Burnout can happen to any of us. It can happen as a direct result of a toxic work environment, or it can creep up on us as we pour all of our energy into doing the work that we love. Either way, when signs of burnout become apparent, they tend to look the same. Furthermore, adjustments must be made to reverse burnout and to prevent it again in the future.

    Behaviors and habits that can lead to burnout include staying up long nights working on projects, saying yes to every request or opportunity, taking on extra work from co-workers, and decreasing connections with your family members and friends outside of work.

    Outside forces, such as ineffective leadership, unclear expectations, a toxic work culture, a persistently high workload that blocks work-life balance, and no room for growth can all raise stress levels and add to burnout.

    Keep in my mind that burn out may mimic other conditions such as depression or anxiety disorder. Please see your trusted doctor or mental health provider to rule out any of these conditions.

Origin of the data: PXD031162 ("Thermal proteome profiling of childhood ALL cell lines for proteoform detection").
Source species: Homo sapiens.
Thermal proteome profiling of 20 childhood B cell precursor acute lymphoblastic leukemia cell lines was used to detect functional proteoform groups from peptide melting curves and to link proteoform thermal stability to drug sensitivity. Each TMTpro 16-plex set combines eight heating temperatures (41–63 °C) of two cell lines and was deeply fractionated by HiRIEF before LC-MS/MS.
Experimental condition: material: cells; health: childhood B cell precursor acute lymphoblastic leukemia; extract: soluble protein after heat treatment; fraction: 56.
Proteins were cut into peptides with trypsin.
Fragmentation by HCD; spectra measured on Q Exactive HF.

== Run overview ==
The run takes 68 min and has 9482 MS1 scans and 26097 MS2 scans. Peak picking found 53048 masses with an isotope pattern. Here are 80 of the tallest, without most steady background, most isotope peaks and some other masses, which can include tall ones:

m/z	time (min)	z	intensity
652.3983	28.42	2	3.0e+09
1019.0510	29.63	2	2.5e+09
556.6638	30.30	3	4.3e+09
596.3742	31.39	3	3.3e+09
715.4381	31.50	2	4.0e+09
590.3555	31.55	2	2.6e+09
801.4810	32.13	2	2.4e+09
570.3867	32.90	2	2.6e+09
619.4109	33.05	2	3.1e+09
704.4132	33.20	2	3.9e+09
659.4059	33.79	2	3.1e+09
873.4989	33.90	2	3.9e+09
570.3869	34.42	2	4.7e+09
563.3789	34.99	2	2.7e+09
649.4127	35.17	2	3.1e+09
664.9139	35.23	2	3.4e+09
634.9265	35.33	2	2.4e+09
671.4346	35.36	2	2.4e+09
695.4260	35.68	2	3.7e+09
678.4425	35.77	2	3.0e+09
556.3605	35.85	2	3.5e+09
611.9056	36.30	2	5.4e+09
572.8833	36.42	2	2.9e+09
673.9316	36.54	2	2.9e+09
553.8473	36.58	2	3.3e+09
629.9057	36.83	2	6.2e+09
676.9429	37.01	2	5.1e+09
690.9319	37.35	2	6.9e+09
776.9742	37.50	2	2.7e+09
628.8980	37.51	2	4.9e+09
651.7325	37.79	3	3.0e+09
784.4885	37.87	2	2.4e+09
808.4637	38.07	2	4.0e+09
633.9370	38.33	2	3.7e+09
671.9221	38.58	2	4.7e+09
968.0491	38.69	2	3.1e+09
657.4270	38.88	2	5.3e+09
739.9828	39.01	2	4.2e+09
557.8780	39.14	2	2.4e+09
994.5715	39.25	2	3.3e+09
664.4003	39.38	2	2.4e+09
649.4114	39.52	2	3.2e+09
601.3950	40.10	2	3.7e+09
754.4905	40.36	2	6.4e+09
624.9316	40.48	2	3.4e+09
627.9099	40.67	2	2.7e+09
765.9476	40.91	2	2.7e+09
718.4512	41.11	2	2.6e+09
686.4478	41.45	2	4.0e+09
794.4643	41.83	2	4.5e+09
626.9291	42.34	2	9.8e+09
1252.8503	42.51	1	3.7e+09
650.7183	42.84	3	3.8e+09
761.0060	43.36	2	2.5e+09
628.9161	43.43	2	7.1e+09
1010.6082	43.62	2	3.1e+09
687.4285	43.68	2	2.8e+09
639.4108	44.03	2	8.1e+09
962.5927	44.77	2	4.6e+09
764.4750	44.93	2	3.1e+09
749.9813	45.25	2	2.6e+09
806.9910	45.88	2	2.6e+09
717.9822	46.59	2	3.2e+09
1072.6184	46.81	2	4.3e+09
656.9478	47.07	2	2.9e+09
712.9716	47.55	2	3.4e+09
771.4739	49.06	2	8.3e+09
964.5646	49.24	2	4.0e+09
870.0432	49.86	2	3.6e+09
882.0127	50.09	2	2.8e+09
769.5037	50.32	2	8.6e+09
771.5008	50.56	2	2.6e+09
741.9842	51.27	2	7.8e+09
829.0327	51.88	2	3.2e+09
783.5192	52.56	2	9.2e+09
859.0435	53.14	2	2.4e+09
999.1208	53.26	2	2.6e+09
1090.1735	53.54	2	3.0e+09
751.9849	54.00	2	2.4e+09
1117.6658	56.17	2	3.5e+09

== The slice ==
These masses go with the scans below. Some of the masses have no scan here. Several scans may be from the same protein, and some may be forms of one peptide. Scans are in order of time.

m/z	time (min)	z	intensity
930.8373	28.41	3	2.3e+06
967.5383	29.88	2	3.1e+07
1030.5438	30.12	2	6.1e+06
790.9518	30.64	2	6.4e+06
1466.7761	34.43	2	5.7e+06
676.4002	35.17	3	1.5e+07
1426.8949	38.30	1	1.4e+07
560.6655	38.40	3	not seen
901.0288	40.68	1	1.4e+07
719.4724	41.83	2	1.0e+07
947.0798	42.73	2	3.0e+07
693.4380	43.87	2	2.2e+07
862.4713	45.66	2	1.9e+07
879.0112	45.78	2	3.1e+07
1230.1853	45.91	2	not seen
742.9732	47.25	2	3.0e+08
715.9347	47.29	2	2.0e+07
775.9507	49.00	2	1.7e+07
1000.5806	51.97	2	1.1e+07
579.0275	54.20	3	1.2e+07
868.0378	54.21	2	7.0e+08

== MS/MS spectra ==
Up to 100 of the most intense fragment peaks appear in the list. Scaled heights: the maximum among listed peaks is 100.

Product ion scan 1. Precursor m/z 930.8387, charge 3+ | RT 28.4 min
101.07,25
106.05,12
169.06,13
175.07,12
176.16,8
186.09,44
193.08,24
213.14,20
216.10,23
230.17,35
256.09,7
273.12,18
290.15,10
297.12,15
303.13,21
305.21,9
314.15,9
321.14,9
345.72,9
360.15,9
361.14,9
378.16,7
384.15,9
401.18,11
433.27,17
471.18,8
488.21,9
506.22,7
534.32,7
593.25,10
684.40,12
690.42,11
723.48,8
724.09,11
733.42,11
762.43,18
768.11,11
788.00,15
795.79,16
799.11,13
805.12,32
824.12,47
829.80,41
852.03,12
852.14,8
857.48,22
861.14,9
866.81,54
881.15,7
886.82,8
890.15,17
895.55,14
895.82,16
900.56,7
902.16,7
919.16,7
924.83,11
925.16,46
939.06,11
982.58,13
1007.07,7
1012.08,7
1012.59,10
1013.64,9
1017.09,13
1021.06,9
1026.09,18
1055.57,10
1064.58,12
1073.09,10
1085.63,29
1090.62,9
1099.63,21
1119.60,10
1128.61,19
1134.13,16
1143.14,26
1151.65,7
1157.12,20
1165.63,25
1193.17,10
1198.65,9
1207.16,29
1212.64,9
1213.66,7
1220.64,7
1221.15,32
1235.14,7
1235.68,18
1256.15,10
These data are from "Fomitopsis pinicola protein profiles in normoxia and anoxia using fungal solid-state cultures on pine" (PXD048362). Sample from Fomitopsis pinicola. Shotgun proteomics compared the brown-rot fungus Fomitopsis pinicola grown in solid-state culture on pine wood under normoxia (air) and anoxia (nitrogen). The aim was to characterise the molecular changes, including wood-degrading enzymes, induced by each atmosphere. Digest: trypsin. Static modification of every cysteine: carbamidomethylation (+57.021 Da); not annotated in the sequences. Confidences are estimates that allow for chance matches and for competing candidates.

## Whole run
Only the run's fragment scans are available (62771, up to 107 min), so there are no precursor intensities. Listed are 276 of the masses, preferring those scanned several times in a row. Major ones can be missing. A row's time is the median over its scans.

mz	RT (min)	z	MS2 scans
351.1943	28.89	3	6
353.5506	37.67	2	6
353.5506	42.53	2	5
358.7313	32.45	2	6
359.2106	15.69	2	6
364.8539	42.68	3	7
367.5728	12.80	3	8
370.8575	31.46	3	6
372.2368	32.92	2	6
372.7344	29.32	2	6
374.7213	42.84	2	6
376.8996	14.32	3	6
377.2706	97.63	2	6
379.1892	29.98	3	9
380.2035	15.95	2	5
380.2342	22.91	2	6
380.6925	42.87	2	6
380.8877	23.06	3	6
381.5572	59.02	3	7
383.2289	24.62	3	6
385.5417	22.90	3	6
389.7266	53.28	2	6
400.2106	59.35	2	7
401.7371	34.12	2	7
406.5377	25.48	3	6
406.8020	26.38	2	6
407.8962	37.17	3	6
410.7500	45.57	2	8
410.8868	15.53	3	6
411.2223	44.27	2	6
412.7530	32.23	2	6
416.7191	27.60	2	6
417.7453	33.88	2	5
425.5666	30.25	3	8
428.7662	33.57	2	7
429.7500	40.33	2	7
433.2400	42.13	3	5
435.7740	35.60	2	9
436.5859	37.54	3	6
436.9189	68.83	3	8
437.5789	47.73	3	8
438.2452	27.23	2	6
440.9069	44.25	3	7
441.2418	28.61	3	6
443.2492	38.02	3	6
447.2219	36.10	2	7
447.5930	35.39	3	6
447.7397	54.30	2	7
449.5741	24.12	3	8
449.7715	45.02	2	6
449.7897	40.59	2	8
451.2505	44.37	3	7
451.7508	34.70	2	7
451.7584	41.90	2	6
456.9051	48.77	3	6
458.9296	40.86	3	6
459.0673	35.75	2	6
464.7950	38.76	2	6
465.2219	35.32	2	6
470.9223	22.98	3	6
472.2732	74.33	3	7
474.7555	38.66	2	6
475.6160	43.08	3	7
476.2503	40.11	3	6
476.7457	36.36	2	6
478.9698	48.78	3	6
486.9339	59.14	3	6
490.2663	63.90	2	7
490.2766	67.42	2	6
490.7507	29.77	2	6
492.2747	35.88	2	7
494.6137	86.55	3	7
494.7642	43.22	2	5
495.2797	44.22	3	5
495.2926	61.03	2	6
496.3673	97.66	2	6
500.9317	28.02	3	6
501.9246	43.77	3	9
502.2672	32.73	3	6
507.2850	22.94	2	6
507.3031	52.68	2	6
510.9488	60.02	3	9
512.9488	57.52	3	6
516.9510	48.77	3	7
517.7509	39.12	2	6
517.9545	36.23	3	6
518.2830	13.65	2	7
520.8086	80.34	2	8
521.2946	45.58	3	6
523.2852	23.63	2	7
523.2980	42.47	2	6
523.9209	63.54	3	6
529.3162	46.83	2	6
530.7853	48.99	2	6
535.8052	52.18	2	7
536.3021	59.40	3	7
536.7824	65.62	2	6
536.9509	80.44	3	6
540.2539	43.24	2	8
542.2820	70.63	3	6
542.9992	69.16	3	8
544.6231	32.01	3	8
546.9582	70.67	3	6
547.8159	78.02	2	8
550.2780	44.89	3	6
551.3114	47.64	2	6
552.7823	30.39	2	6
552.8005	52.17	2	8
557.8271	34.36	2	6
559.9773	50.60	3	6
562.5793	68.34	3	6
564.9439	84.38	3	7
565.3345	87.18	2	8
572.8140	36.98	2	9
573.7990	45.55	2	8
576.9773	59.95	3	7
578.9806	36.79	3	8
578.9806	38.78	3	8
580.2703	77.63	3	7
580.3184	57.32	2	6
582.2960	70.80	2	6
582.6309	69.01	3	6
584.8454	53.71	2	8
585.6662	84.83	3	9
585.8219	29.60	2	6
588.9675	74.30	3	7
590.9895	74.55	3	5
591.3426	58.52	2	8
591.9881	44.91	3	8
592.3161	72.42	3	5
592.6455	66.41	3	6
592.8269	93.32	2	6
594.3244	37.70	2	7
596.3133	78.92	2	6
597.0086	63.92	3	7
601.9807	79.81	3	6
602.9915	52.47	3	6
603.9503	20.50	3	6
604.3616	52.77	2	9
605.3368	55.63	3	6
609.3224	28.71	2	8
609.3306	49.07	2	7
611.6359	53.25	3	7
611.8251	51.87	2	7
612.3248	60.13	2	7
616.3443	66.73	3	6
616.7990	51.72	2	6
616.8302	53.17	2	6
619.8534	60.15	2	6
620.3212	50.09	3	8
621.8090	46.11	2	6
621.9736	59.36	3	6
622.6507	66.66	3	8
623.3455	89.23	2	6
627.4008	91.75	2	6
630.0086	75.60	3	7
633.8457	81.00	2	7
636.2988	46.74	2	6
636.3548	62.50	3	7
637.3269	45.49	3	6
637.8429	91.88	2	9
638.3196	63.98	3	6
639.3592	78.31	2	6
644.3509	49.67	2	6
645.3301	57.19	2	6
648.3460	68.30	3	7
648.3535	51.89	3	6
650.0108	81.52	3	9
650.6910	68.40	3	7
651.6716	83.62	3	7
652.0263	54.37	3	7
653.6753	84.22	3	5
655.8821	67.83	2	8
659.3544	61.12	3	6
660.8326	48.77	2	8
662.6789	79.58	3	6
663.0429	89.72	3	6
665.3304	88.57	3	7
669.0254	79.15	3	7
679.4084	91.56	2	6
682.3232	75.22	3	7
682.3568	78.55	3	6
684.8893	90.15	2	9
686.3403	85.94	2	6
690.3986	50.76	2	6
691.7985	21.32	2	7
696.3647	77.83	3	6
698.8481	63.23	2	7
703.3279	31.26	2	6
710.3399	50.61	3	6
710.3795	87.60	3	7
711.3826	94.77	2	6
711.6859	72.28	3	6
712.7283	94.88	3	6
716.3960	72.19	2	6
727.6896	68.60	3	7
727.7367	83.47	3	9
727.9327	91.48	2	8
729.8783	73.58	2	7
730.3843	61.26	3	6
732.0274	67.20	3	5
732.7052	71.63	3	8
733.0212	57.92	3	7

Keep reading for some key signs and symptoms of burnout:

    1. Poor Performance and Loss of Self-Confidence

    Noticeable declines in work performance and confidence in your ability to complete previously mastered assignments are signs of being burnt out.

    The pace of the work environment can seem faster and more demanding than ever. The goal of you doing world-class work may diminished to hopes of you barely getting by. You may have decided that staring into space or searching for a new job seems like a better alternative to working.

    Poor work performance can become a routine and often leaves the person wondering how this became a problem in the first place. You may even think that your boss will call you out on your performance sooner or later.

    How to Bounce Back: